After figuring out that I can use the cardstock/papers that I enjoy, I turned to the issue of water and alcohol solubility. I contacted both Bonnie and Natasha. After some back and forth and quite a bit of research on my own, I figured out that “inkjet” refers to a commonality that such printers have in the way that they deliver the ink onto the paper. It does not mean that the ink has all of the same common ingredients in its recipes. (I’ve had sellers try to convince me that the black “pigment” ink in your inkjet is the part that’s not water soluble and that I should be able to watercolor on a black and white inkjet-printed image without issue. That is absolutely not true with all brands, since I had tried to watercolor on many images printed in grayscale, using only the black “pigment” ink.) One of the brands that I stumbled across in my research and was being advertised as both water-resistant and fade-resistant is the Epson DURABrite Ultra line of inks.
The problem? They are pricy inks. However, my awesome husband convinced me that I needed a new inkjet printer anyhow, and we can print most things on our laser printers. He convinced me that I needed an inkjet that’s dedicated to my crafting needs. Afterall, I have no issues with buying 4 new floral stamp sets. I shouldn’t have an issue spending the same amount of money to buy a printer that will allow me to work on hundreds of digi stamps!
So, I used up some of my Amazon points and got myself a new Epson printer that uses the DURABrite Ultra ink. And, of course, it has a back-to-front manual feed slot for those thick cardstocks that I insist on using!
Let’s start with the card from above.
After resizing Alex’s gorgeous Dog Rose bouquet to one large gorgeous bloom, I printed it out on the rough side of a 4.5×6″ piece of Arches Cold Press Watercolor Paper. I left the print out to dry over night, because, after all, the Epson ink is water-resistant, not waterproof! I taped the printed panel down to a hardboard to prevent as much of the warping as possible. I was going after an ink-smooshed look, but I wanted control of the smooshing, so I then very loosely painted diluted colors from Distress reinkers. I used Salty Ocean, Wilted Violet, and a smidge of Tumbled Glass at the top of the panel only.
After I loosely covered the leaves and buds and sparingly swiped at some of the petals, I wet down the top half of the panel, tilted it downwards at a slight angle and slapped on a bit more color. I helped the color to move upwards in the water (or downwards, since the panel was tilted) for a misty effect.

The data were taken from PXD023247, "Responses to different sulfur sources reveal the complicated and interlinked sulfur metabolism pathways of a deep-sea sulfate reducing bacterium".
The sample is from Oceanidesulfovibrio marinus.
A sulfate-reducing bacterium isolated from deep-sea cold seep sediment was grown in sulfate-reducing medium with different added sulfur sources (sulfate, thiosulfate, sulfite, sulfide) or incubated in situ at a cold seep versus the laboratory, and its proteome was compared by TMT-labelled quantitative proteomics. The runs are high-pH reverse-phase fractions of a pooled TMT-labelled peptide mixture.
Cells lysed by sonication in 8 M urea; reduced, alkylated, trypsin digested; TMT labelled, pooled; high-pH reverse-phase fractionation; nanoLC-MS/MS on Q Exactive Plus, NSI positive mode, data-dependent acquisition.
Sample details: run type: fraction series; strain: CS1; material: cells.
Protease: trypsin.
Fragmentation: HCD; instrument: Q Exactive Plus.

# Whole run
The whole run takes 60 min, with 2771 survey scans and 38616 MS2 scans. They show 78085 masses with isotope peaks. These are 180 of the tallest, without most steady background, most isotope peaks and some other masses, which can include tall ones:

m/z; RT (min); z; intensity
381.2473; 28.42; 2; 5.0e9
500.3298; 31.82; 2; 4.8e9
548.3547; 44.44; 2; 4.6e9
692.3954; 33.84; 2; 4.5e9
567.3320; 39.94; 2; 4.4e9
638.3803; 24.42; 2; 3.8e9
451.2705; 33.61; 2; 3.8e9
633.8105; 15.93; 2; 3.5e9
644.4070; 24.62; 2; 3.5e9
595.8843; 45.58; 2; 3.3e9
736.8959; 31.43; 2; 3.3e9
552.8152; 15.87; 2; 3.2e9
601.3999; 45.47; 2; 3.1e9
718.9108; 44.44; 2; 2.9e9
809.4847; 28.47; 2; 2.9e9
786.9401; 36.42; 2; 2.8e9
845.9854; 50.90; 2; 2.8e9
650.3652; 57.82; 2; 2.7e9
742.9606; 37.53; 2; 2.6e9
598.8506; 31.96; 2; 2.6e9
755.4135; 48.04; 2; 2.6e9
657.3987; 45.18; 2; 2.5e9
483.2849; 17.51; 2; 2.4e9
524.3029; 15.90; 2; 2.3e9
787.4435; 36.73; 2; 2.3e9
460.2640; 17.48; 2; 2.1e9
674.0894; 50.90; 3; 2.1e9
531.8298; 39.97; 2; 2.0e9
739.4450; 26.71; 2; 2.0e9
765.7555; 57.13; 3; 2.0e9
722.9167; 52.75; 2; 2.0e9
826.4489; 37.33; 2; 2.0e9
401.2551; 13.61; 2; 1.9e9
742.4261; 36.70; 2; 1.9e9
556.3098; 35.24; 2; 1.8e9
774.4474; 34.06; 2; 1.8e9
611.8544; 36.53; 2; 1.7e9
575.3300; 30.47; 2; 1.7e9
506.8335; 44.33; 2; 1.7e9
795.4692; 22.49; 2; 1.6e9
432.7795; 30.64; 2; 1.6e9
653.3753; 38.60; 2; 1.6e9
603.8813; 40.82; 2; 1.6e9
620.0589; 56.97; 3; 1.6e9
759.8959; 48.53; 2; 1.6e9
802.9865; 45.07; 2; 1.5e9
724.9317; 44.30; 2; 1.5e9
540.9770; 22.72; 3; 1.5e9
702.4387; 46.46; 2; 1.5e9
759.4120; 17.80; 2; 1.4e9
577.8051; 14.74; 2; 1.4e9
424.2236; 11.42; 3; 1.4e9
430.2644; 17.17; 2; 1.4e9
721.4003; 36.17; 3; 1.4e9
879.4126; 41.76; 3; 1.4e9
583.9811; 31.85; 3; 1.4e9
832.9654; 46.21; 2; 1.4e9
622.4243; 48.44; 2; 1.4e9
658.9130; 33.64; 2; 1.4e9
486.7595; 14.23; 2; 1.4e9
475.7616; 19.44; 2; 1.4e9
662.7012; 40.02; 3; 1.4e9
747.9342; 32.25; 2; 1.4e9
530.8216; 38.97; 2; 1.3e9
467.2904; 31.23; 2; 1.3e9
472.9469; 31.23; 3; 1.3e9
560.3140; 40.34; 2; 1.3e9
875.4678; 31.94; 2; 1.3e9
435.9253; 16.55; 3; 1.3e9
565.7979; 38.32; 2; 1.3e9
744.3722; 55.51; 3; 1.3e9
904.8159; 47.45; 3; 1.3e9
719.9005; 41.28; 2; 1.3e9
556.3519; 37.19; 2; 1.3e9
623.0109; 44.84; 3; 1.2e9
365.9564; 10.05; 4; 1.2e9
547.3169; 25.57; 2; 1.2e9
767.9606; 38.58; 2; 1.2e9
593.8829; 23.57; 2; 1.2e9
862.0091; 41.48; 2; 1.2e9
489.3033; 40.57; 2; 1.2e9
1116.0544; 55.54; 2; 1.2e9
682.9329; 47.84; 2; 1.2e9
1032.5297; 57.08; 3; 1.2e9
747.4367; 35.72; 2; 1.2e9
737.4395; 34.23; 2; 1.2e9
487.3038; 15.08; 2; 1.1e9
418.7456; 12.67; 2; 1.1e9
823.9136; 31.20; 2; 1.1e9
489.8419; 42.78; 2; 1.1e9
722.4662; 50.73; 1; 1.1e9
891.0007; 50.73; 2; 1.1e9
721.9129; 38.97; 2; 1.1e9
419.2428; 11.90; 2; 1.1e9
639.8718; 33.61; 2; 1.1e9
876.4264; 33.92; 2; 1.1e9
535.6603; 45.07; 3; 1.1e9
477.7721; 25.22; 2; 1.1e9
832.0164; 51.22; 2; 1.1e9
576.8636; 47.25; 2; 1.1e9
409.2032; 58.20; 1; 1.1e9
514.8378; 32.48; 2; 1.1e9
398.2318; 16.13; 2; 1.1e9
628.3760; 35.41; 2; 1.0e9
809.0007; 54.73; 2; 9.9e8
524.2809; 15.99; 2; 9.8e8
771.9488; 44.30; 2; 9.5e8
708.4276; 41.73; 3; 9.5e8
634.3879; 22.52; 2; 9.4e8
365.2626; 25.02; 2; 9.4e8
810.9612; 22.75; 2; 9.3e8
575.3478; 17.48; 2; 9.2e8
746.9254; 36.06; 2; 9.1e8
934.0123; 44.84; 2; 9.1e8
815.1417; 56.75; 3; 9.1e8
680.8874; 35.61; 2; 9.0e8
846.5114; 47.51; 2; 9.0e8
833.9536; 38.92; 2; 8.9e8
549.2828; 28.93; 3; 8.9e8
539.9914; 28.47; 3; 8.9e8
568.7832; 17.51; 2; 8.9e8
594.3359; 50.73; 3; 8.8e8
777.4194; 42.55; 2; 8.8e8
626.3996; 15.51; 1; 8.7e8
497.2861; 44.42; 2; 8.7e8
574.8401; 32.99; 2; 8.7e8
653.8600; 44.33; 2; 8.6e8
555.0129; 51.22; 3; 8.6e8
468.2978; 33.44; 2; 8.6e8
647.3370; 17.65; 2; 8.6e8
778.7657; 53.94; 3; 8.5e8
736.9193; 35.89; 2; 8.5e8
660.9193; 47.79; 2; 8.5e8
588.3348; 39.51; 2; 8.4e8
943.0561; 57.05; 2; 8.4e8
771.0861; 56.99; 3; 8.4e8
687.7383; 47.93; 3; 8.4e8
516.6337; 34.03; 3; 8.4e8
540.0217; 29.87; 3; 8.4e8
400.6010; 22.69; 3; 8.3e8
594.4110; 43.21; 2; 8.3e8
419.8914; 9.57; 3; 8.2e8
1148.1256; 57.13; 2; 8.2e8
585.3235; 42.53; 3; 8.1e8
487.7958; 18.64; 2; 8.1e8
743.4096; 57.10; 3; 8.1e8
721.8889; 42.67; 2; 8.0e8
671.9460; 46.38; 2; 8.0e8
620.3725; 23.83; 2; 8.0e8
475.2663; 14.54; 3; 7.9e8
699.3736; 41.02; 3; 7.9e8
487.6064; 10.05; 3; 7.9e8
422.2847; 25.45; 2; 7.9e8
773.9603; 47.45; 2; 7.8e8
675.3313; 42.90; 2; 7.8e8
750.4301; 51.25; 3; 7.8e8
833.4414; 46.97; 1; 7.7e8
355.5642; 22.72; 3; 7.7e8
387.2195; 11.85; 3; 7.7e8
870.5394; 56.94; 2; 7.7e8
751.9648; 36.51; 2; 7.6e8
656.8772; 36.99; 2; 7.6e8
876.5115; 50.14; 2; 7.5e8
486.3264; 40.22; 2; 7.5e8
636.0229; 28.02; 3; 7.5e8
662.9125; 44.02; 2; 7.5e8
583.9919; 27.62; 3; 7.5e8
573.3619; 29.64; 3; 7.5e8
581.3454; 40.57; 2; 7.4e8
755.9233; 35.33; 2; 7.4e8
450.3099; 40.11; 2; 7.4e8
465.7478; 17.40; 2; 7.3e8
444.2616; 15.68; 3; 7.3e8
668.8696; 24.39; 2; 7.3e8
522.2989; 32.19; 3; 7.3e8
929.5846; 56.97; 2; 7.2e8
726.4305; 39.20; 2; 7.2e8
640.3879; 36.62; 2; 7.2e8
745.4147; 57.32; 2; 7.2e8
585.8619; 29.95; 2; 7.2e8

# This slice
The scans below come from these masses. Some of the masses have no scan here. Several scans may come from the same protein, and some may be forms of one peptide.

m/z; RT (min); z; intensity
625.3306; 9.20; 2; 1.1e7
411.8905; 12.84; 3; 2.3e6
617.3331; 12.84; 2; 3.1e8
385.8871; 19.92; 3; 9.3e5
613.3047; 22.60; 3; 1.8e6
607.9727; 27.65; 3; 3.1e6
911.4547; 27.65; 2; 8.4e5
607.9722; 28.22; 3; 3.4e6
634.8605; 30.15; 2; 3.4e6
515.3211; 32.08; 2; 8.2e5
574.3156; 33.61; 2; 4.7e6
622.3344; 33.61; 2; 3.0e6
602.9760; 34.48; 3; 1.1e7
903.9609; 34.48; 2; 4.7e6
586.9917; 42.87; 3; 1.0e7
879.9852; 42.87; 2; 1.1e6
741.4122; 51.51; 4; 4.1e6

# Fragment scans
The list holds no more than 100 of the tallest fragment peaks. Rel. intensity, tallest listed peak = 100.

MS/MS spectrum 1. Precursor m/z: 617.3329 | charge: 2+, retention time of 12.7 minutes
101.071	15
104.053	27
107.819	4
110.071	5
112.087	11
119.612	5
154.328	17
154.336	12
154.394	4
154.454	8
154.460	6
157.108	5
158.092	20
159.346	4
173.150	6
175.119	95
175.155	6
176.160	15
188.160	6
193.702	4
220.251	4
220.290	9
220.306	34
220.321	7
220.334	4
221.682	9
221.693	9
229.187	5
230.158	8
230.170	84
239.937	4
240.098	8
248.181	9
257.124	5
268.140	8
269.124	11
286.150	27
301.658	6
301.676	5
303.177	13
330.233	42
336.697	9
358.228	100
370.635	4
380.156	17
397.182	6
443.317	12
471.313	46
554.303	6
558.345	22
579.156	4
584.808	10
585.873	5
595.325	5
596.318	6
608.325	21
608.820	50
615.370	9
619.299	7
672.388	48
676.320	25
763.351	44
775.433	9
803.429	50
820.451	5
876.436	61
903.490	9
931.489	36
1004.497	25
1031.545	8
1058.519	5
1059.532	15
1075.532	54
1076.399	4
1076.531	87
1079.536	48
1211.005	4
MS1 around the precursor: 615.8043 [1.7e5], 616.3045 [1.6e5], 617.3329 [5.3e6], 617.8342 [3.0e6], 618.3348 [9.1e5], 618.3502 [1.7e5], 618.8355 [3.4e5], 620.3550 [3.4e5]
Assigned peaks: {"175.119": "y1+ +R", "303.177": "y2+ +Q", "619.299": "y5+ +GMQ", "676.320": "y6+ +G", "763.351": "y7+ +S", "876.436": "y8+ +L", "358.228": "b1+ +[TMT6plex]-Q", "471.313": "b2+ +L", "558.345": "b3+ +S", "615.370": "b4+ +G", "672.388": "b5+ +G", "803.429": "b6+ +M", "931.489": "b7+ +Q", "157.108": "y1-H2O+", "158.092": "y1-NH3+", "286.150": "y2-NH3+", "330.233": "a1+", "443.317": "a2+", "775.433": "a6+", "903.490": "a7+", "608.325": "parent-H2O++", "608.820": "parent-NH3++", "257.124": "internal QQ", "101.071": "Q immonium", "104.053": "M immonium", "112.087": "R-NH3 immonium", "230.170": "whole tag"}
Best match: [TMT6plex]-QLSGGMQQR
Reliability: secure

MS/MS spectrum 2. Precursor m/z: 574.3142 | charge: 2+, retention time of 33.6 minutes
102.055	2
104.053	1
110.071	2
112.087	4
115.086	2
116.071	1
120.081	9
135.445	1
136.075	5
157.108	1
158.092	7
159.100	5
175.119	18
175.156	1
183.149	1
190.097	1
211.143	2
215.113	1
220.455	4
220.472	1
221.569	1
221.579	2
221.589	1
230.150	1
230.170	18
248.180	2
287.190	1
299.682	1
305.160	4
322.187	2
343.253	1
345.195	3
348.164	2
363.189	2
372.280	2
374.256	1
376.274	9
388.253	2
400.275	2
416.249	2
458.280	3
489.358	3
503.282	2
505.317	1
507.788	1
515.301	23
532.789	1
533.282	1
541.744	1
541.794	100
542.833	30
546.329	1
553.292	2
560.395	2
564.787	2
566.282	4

Once I was able to achieve the look that I wanted, I zapped the panel with a heat gun to freeze all of the colors in place. I then added more color with a light blue, a yellow-green, and a yellow Copic marker. (Remember, though this particular inkjet ink is water-resistant, it is, like most inkjet printer inks, fairly Copic safe.) I used an N3 marker for all of the shading and a navy and black Faber Castell Polychromos pencils for all of the details
I added a 4-layer sentiment die, cut using Penny Black Heartfelt. I colored the top layer of the die cut with the same yellow and yellow-green Copic markers. Once the sentiment was adhered, I mounted the panel onto a Neenah Classic Crest Duplex Epic Black and Solar White (it’s white on the inside) 120# A2 card.
That’s it for the first card. Can you believe it? Not a bit of shimmer or glimmer or glitter or glitz!
For my second card, I used Alex’s Tulip digital stamp from this release. The stamp itself only has 2 tulips in it. I managed to coax a few more out of it by cutting and cropping and repositioning and resizing, using Microsoft Word. More on that topic in an upcoming post!
All of the printing procedures were the same – Epson inkjet printer, same watercolor paper, same overnight waiting.
Working one petal or leaf at a time, I started by applying a solution of Ink on 3 Liquid Pixie Dust and water to wet the targeted area, using an empty waterbrush. While each area was still wet, I applied my Zig Art & Graphic Twin markers in swiping motions. I swiped a darker or contrasting markers strategically over the areas that I wanted to either highlight or shade after all of the watercolor had dried a bit. Then, after all of the watercolor and marker ink had dried completely, added fine shading with color pencils.
It was a shimmery, shiny panel, but I didn’t like it. I was bummed that it really needed a background color. Had I thought of it earlier, I could have brought in a background digital paper before I printed the panel (another benefit of using digi stamps) and saved myself the trouble. I had already emptied my water container and cleaned my brushes, so I just used a few Copic markers to fill the background!
I love knowing that I don’t have to worry about which coloring medium I’m going to use! This ink is like an amalgam ink for digital stamps!! Every project is now a mixed media project!
That’s it for today. Please visit again for more projects from Alex’s June release and for more posts about using digital stamps!